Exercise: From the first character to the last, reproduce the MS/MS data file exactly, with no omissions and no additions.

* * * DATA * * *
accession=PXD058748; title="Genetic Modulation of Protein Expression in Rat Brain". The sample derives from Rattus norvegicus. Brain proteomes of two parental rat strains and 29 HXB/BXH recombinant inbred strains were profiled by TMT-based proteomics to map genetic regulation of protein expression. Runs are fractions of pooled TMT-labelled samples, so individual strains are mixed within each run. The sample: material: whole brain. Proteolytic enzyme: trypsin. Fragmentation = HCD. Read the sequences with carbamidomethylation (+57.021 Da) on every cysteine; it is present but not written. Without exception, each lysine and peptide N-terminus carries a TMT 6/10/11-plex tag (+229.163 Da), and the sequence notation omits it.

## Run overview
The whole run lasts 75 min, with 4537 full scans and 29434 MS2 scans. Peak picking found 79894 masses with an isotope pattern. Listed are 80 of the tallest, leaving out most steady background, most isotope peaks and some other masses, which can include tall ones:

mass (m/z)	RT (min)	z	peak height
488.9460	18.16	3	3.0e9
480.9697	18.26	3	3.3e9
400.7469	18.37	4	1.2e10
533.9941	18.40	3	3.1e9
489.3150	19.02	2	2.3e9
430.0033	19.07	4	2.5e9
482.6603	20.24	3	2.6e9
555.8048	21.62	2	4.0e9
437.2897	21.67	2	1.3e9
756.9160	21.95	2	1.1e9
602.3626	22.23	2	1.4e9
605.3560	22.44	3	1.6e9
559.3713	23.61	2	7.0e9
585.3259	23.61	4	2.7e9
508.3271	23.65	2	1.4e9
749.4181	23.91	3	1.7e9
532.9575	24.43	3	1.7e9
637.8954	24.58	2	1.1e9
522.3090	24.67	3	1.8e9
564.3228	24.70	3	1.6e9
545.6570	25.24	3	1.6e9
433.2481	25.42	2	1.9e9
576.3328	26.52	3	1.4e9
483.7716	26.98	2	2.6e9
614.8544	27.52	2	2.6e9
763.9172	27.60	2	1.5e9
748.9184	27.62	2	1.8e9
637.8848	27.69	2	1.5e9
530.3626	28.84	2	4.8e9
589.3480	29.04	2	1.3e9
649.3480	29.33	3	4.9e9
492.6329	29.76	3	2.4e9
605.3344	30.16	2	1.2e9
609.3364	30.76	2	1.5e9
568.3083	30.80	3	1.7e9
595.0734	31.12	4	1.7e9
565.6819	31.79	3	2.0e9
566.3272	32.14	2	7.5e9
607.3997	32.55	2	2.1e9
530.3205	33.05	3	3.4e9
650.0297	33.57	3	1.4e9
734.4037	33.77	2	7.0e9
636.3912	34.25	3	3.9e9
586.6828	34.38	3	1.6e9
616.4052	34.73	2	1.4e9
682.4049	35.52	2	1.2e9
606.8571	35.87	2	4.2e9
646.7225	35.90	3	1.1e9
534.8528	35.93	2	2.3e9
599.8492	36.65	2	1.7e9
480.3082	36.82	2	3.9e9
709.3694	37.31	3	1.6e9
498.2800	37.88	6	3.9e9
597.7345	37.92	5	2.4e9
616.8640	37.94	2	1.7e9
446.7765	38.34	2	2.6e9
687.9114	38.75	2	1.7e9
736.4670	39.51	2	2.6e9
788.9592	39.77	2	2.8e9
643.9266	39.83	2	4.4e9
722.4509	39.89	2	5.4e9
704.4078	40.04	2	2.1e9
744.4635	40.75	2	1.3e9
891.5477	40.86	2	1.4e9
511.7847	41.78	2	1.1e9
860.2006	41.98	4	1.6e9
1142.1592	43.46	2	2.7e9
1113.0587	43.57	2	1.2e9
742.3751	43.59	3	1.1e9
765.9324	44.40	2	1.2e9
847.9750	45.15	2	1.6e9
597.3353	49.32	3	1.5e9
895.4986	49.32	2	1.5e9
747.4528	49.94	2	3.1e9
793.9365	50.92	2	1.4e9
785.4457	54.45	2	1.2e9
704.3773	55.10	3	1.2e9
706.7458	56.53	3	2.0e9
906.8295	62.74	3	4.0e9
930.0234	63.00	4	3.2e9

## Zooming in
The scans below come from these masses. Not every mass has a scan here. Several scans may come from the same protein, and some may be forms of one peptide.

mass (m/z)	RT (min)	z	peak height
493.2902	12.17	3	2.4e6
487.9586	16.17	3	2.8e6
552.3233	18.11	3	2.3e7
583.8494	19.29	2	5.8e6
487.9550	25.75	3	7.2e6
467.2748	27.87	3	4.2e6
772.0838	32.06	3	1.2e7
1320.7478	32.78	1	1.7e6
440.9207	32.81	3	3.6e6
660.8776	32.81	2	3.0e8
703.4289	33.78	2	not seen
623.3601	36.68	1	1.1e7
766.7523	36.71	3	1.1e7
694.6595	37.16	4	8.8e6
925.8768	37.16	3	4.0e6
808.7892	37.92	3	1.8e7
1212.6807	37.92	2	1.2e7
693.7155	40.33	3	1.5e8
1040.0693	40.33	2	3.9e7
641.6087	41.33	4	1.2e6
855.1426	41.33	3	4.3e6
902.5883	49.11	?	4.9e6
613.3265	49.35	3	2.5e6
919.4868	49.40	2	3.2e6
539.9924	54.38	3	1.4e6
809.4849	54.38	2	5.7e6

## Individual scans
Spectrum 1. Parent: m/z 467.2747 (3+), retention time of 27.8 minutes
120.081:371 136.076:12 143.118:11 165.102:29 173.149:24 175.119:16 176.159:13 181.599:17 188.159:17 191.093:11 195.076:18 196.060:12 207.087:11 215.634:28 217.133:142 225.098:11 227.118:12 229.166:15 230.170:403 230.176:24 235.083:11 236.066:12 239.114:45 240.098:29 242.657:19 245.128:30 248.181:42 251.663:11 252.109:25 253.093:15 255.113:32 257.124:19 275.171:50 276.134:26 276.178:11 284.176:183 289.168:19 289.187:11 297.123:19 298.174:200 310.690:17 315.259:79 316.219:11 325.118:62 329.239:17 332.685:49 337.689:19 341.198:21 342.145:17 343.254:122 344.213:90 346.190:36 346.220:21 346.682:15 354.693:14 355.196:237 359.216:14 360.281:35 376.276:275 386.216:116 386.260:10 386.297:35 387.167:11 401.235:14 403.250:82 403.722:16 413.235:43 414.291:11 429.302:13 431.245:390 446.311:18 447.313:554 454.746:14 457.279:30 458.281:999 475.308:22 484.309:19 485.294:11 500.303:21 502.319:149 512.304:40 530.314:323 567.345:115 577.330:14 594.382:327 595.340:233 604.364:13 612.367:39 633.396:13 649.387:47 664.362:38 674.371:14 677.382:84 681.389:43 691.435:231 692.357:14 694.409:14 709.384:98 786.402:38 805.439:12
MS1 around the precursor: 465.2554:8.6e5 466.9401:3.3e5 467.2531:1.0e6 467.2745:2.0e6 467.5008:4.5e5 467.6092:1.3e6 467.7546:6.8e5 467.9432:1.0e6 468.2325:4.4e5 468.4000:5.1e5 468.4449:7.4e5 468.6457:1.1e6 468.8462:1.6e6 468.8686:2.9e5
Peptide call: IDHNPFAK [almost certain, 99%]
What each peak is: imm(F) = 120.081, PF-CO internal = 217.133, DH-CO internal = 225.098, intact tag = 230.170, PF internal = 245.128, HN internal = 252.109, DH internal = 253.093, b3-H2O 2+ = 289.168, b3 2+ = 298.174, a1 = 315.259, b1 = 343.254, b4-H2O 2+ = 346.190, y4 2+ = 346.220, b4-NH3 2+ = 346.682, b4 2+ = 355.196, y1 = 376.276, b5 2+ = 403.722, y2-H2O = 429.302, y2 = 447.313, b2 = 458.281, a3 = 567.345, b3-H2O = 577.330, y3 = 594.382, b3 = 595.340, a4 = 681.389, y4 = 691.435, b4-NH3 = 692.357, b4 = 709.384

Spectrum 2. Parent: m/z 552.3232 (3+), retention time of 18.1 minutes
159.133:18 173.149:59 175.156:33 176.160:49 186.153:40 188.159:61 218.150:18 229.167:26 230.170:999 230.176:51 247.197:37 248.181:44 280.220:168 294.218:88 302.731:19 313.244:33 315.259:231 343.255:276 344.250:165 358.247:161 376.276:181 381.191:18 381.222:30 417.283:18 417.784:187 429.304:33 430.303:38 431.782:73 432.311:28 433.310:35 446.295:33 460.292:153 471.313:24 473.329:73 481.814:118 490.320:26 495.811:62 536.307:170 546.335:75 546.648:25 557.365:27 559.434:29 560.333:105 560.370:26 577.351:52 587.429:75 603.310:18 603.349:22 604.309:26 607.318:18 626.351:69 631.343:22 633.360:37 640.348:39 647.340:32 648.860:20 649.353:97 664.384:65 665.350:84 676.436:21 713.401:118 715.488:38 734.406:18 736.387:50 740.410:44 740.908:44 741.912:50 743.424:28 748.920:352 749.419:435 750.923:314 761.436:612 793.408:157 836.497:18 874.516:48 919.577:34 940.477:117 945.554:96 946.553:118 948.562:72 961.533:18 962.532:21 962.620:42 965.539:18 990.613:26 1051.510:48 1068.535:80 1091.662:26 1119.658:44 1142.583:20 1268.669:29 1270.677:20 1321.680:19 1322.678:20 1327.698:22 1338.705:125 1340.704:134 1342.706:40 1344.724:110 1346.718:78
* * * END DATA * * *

accession=PXD058748; title="Genetic Modulation of Protein Expression in Rat Brain". The sample derives from Rattus norvegicus. Brain proteomes of two parental rat strains and 29 HXB/BXH recombinant inbred strains were profiled by TMT-based proteomics to map genetic regulation of protein expression. Runs are fractions of pooled TMT-labelled samples, so individual strains are mixed within each run. The sample: material: whole brain. Proteolytic enzyme: trypsin. Fragmentation = HCD. Read the sequences with carbamidomethylation (+57.021 Da) on every cysteine; it is present but not written. Without exception, each lysine and peptide N-terminus carries a TMT 6/10/11-plex tag (+229.163 Da), and the sequence notation omits it.

## Run overview
The whole run lasts 75 min, with 4537 full scans and 29434 MS2 scans. Peak picking found 79894 masses with an isotope pattern. Listed are 80 of the tallest, leaving out most steady background, most isotope peaks and some other masses, which can include tall ones:

mass (m/z)	RT (min)	z	peak height
488.9460	18.16	3	3.0e9
480.9697	18.26	3	3.3e9
400.7469	18.37	4	1.2e10
533.9941	18.40	3	3.1e9
489.3150	19.02	2	2.3e9
430.0033	19.07	4	2.5e9
482.6603	20.24	3	2.6e9
555.8048	21.62	2	4.0e9
437.2897	21.67	2	1.3e9
756.9160	21.95	2	1.1e9
602.3626	22.23	2	1.4e9
605.3560	22.44	3	1.6e9
559.3713	23.61	2	7.0e9
585.3259	23.61	4	2.7e9
508.3271	23.65	2	1.4e9
749.4181	23.91	3	1.7e9
532.9575	24.43	3	1.7e9
637.8954	24.58	2	1.1e9
522.3090	24.67	3	1.8e9
564.3228	24.70	3	1.6e9
545.6570	25.24	3	1.6e9
433.2481	25.42	2	1.9e9
576.3328	26.52	3	1.4e9
483.7716	26.98	2	2.6e9
614.8544	27.52	2	2.6e9
763.9172	27.60	2	1.5e9
748.9184	27.62	2	1.8e9
637.8848	27.69	2	1.5e9
530.3626	28.84	2	4.8e9
589.3480	29.04	2	1.3e9
649.3480	29.33	3	4.9e9
492.6329	29.76	3	2.4e9
605.3344	30.16	2	1.2e9
609.3364	30.76	2	1.5e9
568.3083	30.80	3	1.7e9
595.0734	31.12	4	1.7e9
565.6819	31.79	3	2.0e9
566.3272	32.14	2	7.5e9
607.3997	32.55	2	2.1e9
530.3205	33.05	3	3.4e9
650.0297	33.57	3	1.4e9
734.4037	33.77	2	7.0e9
636.3912	34.25	3	3.9e9
586.6828	34.38	3	1.6e9
616.4052	34.73	2	1.4e9
682.4049	35.52	2	1.2e9
606.8571	35.87	2	4.2e9
646.7225	35.90	3	1.1e9
534.8528	35.93	2	2.3e9
599.8492	36.65	2	1.7e9
480.3082	36.82	2	3.9e9
709.3694	37.31	3	1.6e9
498.2800	37.88	6	3.9e9
597.7345	37.92	5	2.4e9
616.8640	37.94	2	1.7e9
446.7765	38.34	2	2.6e9
687.9114	38.75	2	1.7e9
736.4670	39.51	2	2.6e9
788.9592	39.77	2	2.8e9
643.9266	39.83	2	4.4e9
722.4509	39.89	2	5.4e9
704.4078	40.04	2	2.1e9
744.4635	40.75	2	1.3e9
891.5477	40.86	2	1.4e9
511.7847	41.78	2	1.1e9
860.2006	41.98	4	1.6e9
1142.1592	43.46	2	2.7e9
1113.0587	43.57	2	1.2e9
742.3751	43.59	3	1.1e9
765.9324	44.40	2	1.2e9
847.9750	45.15	2	1.6e9
597.3353	49.32	3	1.5e9
895.4986	49.32	2	1.5e9
747.4528	49.94	2	3.1e9
793.9365	50.92	2	1.4e9
785.4457	54.45	2	1.2e9
704.3773	55.10	3	1.2e9
706.7458	56.53	3	2.0e9
906.8295	62.74	3	4.0e9
930.0234	63.00	4	3.2e9

## Zooming in
The scans below come from these masses. Not every mass has a scan here. Several scans may come from the same protein, and some may be forms of one peptide.

mass (m/z)	RT (min)	z	peak height
493.2902	12.17	3	2.4e6
487.9586	16.17	3	2.8e6
552.3233	18.11	3	2.3e7
583.8494	19.29	2	5.8e6
487.9550	25.75	3	7.2e6
467.2748	27.87	3	4.2e6
772.0838	32.06	3	1.2e7
1320.7478	32.78	1	1.7e6
440.9207	32.81	3	3.6e6
660.8776	32.81	2	3.0e8
703.4289	33.78	2	not seen
623.3601	36.68	1	1.1e7
766.7523	36.71	3	1.1e7
694.6595	37.16	4	8.8e6
925.8768	37.16	3	4.0e6
808.7892	37.92	3	1.8e7
1212.6807	37.92	2	1.2e7
693.7155	40.33	3	1.5e8
1040.0693	40.33	2	3.9e7
641.6087	41.33	4	1.2e6
855.1426	41.33	3	4.3e6
902.5883	49.11	?	4.9e6
613.3265	49.35	3	2.5e6
919.4868	49.40	2	3.2e6
539.9924	54.38	3	1.4e6
809.4849	54.38	2	5.7e6

## Individual scans
Spectrum 1. Parent: m/z 467.2747 (3+), retention time of 27.8 minutes
120.081:371 136.076:12 143.118:11 165.102:29 173.149:24 175.119:16 176.159:13 181.599:17 188.159:17 191.093:11 195.076:18 196.060:12 207.087:11 215.634:28 217.133:142 225.098:11 227.118:12 229.166:15 230.170:403 230.176:24 235.083:11 236.066:12 239.114:45 240.098:29 242.657:19 245.128:30 248.181:42 251.663:11 252.109:25 253.093:15 255.113:32 257.124:19 275.171:50 276.134:26 276.178:11 284.176:183 289.168:19 289.187:11 297.123:19 298.174:200 310.690:17 315.259:79 316.219:11 325.118:62 329.239:17 332.685:49 337.689:19 341.198:21 342.145:17 343.254:122 344.213:90 346.190:36 346.220:21 346.682:15 354.693:14 355.196:237 359.216:14 360.281:35 376.276:275 386.216:116 386.260:10 386.297:35 387.167:11 401.235:14 403.250:82 403.722:16 413.235:43 414.291:11 429.302:13 431.245:390 446.311:18 447.313:554 454.746:14 457.279:30 458.281:999 475.308:22 484.309:19 485.294:11 500.303:21 502.319:149 512.304:40 530.314:323 567.345:115 577.330:14 594.382:327 595.340:233 604.364:13 612.367:39 633.396:13 649.387:47 664.362:38 674.371:14 677.382:84 681.389:43 691.435:231 692.357:14 694.409:14 709.384:98 786.402:38 805.439:12
MS1 around the precursor: 465.2554:8.6e5 466.9401:3.3e5 467.2531:1.0e6 467.2745:2.0e6 467.5008:4.5e5 467.6092:1.3e6 467.7546:6.8e5 467.9432:1.0e6 468.2325:4.4e5 468.4000:5.1e5 468.4449:7.4e5 468.6457:1.1e6 468.8462:1.6e6 468.8686:2.9e5
Peptide call: IDHNPFAK [almost certain, 99%]
What each peak is: imm(F) = 120.081, PF-CO internal = 217.133, DH-CO internal = 225.098, intact tag = 230.170, PF internal = 245.128, HN internal = 252.109, DH internal = 253.093, b3-H2O 2+ = 289.168, b3 2+ = 298.174, a1 = 315.259, b1 = 343.254, b4-H2O 2+ = 346.190, y4 2+ = 346.220, b4-NH3 2+ = 346.682, b4 2+ = 355.196, y1 = 376.276, b5 2+ = 403.722, y2-H2O = 429.302, y2 = 447.313, b2 = 458.281, a3 = 567.345, b3-H2O = 577.330, y3 = 594.382, b3 = 595.340, a4 = 681.389, y4 = 691.435, b4-NH3 = 692.357, b4 = 709.384

Spectrum 2. Parent: m/z 552.3232 (3+), retention time of 18.1 minutes
159.133:18 173.149:59 175.156:33 176.160:49 186.153:40 188.159:61 218.150:18 229.167:26 230.170:999 230.176:51 247.197:37 248.181:44 280.220:168 294.218:88 302.731:19 313.244:33 315.259:231 343.255:276 344.250:165 358.247:161 376.276:181 381.191:18 381.222:30 417.283:18 417.784:187 429.304:33 430.303:38 431.782:73 432.311:28 433.310:35 446.295:33 460.292:153 471.313:24 473.329:73 481.814:118 490.320:26 495.811:62 536.307:170 546.335:75 546.648:25 557.365:27 559.434:29 560.333:105 560.370:26 577.351:52 587.429:75 603.310:18 603.349:22 604.309:26 607.318:18 626.351:69 631.343:22 633.360:37 640.348:39 647.340:32 648.860:20 649.353:97 664.384:65 665.350:84 676.436:21 713.401:118 715.488:38 734.406:18 736.387:50 740.410:44 740.908:44 741.912:50 743.424:28 748.920:352 749.419:435 750.923:314 761.436:612 793.408:157 836.497:18 874.516:48 919.577:34 940.477:117 945.554:96 946.553:118 948.562:72 961.533:18 962.532:21 962.620:42 965.539:18 990.613:26 1051.510:48 1068.535:80 1091.662:26 1119.658:44 1142.583:20 1268.669:29 1270.677:20 1321.680:19 1322.678:20 1327.698:22 1338.705:125 1340.704:134 1342.706:40 1344.724:110 1346.718:78